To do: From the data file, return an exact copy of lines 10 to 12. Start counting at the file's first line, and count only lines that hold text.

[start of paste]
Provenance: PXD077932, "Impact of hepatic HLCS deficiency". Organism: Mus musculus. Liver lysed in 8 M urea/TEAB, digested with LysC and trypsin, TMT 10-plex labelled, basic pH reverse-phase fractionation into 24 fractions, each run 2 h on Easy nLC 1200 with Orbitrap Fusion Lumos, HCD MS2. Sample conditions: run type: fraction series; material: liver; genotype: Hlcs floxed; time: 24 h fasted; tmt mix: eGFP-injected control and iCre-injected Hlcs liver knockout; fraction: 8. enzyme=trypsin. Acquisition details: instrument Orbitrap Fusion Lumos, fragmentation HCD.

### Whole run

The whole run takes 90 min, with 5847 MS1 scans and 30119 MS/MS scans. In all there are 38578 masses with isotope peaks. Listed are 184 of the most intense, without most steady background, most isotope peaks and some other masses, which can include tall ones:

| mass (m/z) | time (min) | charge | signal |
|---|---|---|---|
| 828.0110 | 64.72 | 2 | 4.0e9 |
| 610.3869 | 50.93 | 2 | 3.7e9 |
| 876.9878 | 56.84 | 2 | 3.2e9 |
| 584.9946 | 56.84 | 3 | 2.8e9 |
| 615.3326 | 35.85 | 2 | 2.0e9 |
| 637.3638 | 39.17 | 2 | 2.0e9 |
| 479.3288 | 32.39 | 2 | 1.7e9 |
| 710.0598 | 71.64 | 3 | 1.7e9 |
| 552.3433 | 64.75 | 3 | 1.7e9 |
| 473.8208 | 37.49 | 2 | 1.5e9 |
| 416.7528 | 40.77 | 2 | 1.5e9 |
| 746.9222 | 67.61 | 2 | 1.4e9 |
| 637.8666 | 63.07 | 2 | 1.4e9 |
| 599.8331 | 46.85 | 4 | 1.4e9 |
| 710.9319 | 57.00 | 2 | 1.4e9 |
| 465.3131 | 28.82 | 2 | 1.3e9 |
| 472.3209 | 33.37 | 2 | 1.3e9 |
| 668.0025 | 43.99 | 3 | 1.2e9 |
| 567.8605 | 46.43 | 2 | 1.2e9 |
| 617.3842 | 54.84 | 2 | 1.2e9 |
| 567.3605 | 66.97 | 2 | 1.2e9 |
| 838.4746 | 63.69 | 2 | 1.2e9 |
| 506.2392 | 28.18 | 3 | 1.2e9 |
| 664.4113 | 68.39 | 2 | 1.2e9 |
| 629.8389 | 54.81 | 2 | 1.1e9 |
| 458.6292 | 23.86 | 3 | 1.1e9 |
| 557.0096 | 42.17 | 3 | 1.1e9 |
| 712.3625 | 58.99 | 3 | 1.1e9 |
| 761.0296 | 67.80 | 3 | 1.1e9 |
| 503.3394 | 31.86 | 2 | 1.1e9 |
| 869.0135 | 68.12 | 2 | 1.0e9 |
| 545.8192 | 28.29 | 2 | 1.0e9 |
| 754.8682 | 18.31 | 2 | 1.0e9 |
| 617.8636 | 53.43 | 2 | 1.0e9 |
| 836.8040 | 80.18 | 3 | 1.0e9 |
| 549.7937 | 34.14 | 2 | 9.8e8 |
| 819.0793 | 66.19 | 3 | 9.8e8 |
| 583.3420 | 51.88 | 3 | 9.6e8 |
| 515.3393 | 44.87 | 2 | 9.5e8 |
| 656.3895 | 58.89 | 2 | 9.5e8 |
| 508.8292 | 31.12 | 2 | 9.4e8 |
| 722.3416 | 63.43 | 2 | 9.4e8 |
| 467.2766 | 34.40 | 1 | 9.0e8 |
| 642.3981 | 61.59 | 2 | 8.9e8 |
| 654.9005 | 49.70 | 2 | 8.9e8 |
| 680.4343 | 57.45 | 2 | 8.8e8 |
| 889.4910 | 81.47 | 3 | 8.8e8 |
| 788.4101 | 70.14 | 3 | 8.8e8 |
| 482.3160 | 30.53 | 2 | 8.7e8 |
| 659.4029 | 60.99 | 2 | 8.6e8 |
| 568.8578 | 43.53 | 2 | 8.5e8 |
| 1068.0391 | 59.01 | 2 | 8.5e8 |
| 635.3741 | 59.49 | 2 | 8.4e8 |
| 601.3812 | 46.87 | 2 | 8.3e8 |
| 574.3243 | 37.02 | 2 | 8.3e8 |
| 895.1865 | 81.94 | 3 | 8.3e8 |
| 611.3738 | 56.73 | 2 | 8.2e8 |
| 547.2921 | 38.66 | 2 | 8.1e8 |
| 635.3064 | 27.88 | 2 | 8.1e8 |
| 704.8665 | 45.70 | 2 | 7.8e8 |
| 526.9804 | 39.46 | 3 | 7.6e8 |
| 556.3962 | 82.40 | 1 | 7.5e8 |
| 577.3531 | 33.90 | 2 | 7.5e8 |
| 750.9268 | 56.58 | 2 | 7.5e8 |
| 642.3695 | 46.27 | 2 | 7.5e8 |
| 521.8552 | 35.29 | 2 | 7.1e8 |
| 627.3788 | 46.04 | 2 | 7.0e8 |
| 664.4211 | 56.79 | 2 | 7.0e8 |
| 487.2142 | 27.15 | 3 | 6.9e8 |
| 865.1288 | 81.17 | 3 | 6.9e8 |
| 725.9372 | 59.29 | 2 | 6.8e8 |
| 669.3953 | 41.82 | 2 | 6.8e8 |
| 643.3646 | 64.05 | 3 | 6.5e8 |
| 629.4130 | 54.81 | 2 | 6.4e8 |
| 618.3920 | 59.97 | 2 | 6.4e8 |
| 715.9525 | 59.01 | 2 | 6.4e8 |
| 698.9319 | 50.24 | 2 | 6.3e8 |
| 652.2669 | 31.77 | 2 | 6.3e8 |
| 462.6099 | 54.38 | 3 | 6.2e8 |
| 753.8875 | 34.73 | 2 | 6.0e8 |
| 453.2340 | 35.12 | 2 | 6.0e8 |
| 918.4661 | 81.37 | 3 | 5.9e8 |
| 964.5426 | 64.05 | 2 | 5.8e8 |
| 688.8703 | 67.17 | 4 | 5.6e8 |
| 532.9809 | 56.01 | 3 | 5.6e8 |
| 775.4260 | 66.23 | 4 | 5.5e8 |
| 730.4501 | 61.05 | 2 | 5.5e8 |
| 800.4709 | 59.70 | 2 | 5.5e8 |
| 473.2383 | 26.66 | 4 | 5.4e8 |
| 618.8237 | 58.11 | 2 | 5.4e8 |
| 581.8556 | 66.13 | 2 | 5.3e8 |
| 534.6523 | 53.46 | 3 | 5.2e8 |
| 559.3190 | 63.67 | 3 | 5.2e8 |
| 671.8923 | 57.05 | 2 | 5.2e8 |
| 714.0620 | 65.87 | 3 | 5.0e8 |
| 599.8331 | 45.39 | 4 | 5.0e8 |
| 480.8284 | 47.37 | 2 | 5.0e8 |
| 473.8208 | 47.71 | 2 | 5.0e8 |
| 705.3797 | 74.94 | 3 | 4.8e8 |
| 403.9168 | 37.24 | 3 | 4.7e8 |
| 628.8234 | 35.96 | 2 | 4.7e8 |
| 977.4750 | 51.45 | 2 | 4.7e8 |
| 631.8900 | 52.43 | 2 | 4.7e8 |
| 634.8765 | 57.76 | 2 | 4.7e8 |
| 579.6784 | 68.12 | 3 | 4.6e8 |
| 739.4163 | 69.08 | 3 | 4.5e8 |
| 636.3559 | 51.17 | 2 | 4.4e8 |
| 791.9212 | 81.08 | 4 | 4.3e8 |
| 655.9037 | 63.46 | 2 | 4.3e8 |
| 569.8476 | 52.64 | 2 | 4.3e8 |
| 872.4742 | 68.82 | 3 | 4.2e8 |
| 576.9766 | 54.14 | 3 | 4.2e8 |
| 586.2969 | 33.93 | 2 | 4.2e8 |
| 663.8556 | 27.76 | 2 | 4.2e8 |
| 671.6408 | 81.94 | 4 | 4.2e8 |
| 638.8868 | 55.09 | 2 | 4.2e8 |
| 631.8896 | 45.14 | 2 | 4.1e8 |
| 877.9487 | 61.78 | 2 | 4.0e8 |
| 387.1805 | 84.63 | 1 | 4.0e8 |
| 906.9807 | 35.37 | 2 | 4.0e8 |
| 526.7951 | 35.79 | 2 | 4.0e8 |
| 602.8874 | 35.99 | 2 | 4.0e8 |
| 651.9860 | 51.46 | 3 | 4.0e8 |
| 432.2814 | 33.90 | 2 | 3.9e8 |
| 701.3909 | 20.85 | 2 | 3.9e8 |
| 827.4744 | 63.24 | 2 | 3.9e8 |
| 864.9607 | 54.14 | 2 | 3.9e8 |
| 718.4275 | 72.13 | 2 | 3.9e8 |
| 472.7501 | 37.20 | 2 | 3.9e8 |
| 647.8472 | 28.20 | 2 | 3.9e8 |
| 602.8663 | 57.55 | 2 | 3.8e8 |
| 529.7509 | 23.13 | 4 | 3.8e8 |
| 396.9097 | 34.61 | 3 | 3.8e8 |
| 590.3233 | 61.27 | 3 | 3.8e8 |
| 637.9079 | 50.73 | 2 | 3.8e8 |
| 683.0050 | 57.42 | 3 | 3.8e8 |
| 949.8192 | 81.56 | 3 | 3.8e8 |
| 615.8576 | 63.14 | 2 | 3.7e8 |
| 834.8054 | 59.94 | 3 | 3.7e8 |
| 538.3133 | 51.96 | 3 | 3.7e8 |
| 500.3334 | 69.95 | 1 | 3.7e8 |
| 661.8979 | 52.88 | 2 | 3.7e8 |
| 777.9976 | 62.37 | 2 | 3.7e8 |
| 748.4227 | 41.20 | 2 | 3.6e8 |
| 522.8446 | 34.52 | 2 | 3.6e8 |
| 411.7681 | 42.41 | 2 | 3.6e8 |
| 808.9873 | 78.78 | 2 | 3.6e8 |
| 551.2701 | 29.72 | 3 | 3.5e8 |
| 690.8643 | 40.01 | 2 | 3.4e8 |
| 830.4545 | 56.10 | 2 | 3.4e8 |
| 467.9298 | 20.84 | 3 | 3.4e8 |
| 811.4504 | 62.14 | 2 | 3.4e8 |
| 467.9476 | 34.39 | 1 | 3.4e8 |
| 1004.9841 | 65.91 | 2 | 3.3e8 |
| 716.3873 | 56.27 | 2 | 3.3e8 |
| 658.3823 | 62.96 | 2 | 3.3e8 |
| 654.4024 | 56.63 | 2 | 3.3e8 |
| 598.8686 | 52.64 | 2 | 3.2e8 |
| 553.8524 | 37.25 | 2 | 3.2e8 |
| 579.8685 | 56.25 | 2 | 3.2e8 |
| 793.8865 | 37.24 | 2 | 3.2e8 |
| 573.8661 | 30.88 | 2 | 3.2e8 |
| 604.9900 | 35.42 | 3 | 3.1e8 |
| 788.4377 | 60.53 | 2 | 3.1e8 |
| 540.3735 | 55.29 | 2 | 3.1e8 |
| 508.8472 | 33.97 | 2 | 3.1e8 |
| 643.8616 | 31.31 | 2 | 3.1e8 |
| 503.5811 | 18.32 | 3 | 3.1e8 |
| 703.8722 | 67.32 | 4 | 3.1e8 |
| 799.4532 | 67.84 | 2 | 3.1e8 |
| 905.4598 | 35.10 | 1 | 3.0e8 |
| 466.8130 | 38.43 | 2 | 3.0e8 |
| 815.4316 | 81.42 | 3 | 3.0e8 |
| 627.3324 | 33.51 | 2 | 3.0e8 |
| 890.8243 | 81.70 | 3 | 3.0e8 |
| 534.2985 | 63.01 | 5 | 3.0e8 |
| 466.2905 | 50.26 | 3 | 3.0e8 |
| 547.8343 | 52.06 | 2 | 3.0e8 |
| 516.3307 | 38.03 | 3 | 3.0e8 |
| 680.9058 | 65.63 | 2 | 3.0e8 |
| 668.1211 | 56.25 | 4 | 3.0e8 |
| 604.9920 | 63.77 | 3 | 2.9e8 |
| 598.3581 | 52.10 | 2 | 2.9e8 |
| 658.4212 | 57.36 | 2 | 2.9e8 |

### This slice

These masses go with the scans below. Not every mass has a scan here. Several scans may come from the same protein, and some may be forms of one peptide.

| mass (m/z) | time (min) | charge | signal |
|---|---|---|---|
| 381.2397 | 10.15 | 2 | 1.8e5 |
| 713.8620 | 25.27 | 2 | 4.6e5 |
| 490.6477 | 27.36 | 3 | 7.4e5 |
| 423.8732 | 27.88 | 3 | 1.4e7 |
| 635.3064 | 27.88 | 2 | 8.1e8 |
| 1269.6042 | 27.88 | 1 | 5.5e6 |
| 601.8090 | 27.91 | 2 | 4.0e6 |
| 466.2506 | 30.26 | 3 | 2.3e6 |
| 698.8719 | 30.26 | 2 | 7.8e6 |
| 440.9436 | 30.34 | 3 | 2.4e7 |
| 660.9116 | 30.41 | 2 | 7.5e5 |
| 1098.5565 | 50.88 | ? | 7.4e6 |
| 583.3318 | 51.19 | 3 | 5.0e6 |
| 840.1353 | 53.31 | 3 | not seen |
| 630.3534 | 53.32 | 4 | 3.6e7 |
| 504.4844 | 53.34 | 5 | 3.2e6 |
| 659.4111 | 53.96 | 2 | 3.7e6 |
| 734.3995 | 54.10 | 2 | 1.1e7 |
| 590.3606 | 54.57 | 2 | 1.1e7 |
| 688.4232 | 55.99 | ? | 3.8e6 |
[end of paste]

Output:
| 615.3326 | 35.85 | 2 | 2.0e9 |
| 637.3638 | 39.17 | 2 | 2.0e9 |
| 479.3288 | 32.39 | 2 | 1.7e9 |